INSIGHTS

Duncan Donald

Fri, Jan 8


As Democrats take the clean sweep there's disorder on the streets, but not in the financial markets

From a stock perspective December ended on all time highs in most major indices across the US and Europe, and as the market paused for new year celebrations the question was more how much further will this go into the New Year. Therefore the price action on Monday was a stark disappointment with markets seemingly realigning themselves to virus fears and plunging nearly 2% with the tech heavy Nasdaq being the most severely impacted. This type of move felt heavily off-script from what we had seen the previous month. However as we have come to expect any sell off does little more than whet the appetite of buyers, and as we came into Tuesday the polls, which were indicating a blue sweep in the Georgia runoffs turned the market on its heels. 

 

As the election day progressed into the evening, whilst the polls were incredibly close the Democrats had their nose in front, and eventually on Wednesday the Democrat candidates were announced the victors. Meaning not only had Donald Trump lost the Presidency race, but political control of the House and Senate meaning President Elect Joe Biden will have an easier path of fresh policy approval. This brought great positivity with renewed optimism of fiscal stimulus and of course a fresher and safer pair of hands in the White House. With this boost coupled with ultra accommodative monetary policy, Stocks surged, magnified by the fresh influx of new year investment.  The concerns over taxation and regulation of the tech sector a Biden led government could bring was also shrugged off as the Nasdaq fought back to reclaim new highs proving it wasn't just the cyclical stocks in the Dow Jones and S&P 500 that would benefit from stability.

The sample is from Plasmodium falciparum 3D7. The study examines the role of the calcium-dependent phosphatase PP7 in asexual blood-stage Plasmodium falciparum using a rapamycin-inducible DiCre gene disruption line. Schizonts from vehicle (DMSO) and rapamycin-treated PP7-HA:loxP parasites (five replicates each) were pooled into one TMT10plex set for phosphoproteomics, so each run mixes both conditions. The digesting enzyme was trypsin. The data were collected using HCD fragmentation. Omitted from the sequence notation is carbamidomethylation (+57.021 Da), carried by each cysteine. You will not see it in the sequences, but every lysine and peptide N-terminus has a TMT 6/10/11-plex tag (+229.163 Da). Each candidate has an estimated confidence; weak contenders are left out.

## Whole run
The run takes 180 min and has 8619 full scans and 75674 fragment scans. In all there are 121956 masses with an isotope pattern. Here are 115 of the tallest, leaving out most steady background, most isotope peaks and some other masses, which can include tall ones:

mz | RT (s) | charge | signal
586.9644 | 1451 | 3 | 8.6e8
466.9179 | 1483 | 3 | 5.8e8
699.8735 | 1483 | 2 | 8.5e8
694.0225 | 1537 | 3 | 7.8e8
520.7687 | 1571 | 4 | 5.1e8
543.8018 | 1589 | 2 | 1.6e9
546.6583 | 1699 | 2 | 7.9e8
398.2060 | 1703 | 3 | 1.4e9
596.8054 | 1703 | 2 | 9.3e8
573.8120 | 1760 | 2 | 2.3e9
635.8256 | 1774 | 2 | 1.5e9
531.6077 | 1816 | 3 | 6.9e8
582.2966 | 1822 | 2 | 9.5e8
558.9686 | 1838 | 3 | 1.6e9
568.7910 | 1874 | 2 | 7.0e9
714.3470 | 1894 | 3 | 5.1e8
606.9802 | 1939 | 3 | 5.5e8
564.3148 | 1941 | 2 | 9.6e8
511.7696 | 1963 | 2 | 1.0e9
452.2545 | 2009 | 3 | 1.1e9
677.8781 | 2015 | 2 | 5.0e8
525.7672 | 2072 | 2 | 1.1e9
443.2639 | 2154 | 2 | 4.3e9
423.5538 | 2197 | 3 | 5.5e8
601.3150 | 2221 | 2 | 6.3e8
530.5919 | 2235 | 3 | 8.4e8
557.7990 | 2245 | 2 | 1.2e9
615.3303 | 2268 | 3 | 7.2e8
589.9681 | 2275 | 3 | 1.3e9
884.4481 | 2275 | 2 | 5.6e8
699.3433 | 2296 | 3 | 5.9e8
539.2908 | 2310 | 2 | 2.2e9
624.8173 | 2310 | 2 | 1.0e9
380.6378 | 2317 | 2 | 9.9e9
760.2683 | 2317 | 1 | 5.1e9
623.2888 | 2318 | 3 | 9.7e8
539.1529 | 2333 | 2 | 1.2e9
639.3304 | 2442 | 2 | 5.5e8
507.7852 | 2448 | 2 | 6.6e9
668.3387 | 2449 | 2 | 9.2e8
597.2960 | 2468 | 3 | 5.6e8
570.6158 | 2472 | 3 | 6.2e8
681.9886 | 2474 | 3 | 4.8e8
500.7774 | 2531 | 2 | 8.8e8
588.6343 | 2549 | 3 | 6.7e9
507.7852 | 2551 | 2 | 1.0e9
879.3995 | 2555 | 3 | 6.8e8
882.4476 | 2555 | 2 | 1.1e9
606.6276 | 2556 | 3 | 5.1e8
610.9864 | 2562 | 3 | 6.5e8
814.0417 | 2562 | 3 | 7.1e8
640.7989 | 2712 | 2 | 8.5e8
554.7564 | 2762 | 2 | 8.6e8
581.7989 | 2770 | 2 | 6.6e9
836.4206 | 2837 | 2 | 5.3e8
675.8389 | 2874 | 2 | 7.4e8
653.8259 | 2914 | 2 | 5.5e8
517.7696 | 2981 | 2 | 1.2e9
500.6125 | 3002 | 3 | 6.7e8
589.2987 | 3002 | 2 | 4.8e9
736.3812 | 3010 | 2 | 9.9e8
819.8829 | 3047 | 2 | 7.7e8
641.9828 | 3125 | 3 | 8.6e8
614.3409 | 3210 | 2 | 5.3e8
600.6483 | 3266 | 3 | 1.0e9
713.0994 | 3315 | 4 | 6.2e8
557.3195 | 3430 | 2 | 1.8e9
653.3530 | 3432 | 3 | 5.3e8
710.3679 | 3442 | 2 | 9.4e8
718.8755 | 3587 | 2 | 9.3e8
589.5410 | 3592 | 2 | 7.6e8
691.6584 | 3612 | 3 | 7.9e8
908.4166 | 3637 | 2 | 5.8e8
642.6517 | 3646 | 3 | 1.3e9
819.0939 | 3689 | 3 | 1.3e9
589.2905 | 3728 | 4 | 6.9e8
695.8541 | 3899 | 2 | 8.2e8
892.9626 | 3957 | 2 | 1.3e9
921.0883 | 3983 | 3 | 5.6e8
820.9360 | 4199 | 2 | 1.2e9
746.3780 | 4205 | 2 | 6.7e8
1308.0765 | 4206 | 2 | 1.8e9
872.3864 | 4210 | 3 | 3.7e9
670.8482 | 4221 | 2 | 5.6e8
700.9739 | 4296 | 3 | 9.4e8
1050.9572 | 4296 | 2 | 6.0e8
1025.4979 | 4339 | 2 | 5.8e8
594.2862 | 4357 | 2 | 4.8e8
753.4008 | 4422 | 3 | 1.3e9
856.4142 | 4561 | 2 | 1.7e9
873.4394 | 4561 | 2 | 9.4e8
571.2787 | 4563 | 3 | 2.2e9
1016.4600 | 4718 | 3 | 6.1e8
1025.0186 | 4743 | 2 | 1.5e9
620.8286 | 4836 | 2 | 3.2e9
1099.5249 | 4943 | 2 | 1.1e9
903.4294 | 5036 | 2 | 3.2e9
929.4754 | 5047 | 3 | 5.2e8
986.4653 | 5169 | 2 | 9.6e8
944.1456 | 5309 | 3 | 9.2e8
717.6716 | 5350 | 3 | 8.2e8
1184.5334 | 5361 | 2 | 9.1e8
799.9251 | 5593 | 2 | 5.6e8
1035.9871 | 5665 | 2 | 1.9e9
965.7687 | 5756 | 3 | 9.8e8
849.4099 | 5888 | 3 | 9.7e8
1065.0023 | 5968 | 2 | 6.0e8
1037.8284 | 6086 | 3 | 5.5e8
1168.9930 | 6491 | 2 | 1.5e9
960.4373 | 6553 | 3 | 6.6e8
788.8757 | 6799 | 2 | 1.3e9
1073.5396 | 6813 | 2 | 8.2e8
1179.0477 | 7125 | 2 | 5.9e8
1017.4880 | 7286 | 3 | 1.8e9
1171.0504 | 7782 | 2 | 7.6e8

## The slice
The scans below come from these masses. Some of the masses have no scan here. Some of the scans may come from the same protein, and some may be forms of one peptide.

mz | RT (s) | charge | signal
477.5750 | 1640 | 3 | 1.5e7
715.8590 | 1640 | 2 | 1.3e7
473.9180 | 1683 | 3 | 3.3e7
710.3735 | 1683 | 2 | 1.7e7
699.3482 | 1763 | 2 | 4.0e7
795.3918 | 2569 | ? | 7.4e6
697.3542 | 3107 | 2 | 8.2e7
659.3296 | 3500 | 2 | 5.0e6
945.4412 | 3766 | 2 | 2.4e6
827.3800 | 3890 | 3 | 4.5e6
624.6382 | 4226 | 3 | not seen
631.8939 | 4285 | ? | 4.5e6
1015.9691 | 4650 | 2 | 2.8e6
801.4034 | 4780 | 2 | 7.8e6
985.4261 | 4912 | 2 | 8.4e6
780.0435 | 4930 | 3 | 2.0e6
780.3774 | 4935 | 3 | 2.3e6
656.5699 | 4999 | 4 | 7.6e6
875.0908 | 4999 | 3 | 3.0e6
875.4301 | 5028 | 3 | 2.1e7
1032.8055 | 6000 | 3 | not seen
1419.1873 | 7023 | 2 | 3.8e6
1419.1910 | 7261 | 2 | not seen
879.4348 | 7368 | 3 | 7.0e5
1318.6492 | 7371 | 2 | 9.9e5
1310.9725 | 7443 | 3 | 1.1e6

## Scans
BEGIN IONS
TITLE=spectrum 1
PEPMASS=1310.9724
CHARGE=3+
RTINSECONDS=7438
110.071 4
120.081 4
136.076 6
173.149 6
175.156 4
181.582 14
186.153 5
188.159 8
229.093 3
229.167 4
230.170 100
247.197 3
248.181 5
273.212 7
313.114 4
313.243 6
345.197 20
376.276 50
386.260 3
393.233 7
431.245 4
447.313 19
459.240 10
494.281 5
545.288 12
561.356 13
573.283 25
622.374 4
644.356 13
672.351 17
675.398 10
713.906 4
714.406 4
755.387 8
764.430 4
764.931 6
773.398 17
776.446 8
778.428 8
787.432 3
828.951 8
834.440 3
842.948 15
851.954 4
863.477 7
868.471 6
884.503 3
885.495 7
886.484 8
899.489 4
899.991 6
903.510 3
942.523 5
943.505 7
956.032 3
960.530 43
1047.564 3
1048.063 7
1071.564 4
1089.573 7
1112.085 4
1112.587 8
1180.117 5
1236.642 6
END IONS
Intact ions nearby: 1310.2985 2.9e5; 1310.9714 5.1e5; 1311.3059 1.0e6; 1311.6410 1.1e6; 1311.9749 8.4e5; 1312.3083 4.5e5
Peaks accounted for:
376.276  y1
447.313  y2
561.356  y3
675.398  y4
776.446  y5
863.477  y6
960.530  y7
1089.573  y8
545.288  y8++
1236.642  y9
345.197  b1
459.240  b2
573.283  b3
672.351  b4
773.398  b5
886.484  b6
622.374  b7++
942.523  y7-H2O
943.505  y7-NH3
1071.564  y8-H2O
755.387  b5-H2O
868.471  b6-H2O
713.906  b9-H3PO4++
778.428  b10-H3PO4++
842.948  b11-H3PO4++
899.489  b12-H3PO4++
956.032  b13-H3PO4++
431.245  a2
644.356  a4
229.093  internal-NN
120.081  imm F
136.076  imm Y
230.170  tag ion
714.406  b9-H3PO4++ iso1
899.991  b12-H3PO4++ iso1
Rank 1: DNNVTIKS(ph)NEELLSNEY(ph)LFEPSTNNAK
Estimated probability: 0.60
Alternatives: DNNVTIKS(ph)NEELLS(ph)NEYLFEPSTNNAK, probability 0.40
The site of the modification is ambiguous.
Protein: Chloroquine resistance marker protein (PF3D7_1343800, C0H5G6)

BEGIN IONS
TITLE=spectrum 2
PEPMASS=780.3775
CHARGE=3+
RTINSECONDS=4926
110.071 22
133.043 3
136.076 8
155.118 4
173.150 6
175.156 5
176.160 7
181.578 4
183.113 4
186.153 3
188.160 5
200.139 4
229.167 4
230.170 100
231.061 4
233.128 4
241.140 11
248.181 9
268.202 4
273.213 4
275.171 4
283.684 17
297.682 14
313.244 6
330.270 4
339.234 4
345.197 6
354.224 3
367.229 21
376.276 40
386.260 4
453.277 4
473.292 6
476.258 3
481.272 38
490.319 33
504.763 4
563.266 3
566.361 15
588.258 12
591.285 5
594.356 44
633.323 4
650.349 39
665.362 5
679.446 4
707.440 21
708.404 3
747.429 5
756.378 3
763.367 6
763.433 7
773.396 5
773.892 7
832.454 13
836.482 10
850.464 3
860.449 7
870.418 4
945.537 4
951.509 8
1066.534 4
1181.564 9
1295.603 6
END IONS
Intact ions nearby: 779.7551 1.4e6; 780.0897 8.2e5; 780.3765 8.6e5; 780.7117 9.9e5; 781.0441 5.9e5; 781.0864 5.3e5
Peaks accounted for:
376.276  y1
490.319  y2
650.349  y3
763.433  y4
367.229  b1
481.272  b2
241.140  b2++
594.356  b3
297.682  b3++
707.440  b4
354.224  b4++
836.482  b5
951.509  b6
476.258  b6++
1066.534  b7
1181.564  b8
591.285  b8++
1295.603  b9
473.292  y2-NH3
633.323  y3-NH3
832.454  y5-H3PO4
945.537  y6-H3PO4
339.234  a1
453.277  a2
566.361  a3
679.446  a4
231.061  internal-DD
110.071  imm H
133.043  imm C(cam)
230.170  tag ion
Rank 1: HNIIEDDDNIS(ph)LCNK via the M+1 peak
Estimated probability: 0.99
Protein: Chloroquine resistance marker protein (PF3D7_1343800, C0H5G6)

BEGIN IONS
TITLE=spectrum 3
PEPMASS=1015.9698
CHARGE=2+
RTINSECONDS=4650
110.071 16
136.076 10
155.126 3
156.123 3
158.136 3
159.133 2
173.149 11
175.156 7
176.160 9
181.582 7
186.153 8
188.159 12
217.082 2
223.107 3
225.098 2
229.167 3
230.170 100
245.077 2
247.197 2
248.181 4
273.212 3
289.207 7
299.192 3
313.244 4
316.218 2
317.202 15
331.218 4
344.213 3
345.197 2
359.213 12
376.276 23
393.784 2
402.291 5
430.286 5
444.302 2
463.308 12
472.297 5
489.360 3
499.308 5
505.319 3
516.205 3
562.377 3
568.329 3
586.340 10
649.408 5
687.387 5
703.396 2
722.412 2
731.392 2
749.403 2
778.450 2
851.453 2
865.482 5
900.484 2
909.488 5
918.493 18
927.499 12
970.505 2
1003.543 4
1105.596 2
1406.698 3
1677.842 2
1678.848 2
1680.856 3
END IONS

Naturally, as with all things Trump there remained no immediate smooth transition as having revved up his support with calls of a fraudulent election for over a month now, they took to the street and stormed the Capitol building with far greater ease than would be expected, leading to five protesters being shot dead and explosive devices being found and contained. Even then, Trump took to Twitter via a pre recorded video to attempt to talk them down, whilst still maintaining the stance that they had been cheated.  Naturally his actions in the last month have been proven to be insightful of discalm, dangerous and borderline illegal and social media channels were quick to shut down his platforms with Youtube and Facebook followed by Twitter blocking his accounts. Politicians around the globe were quick to criticise the President now that his exit is confirmed and finally his inner circle of Republican stalwarts started to turn against him urging Vice President Pence to invoke Article 25 to remove him from power and ultimately impeach him. 

 

In what seemed like a firefighting act by the outgoing President, Trump did issue a statement acknowledging defeat and assuring there will be a smooth transition of power until the inauguration of Biden in 2 weeks time. This seemed to do enough to stop Pence invoking Article 25, as well as the fact the legal process could take longer than the time he has left in power, however the impeachment proceedings may well still go ahead post his departure to ensure that he is unable to run again in 2024.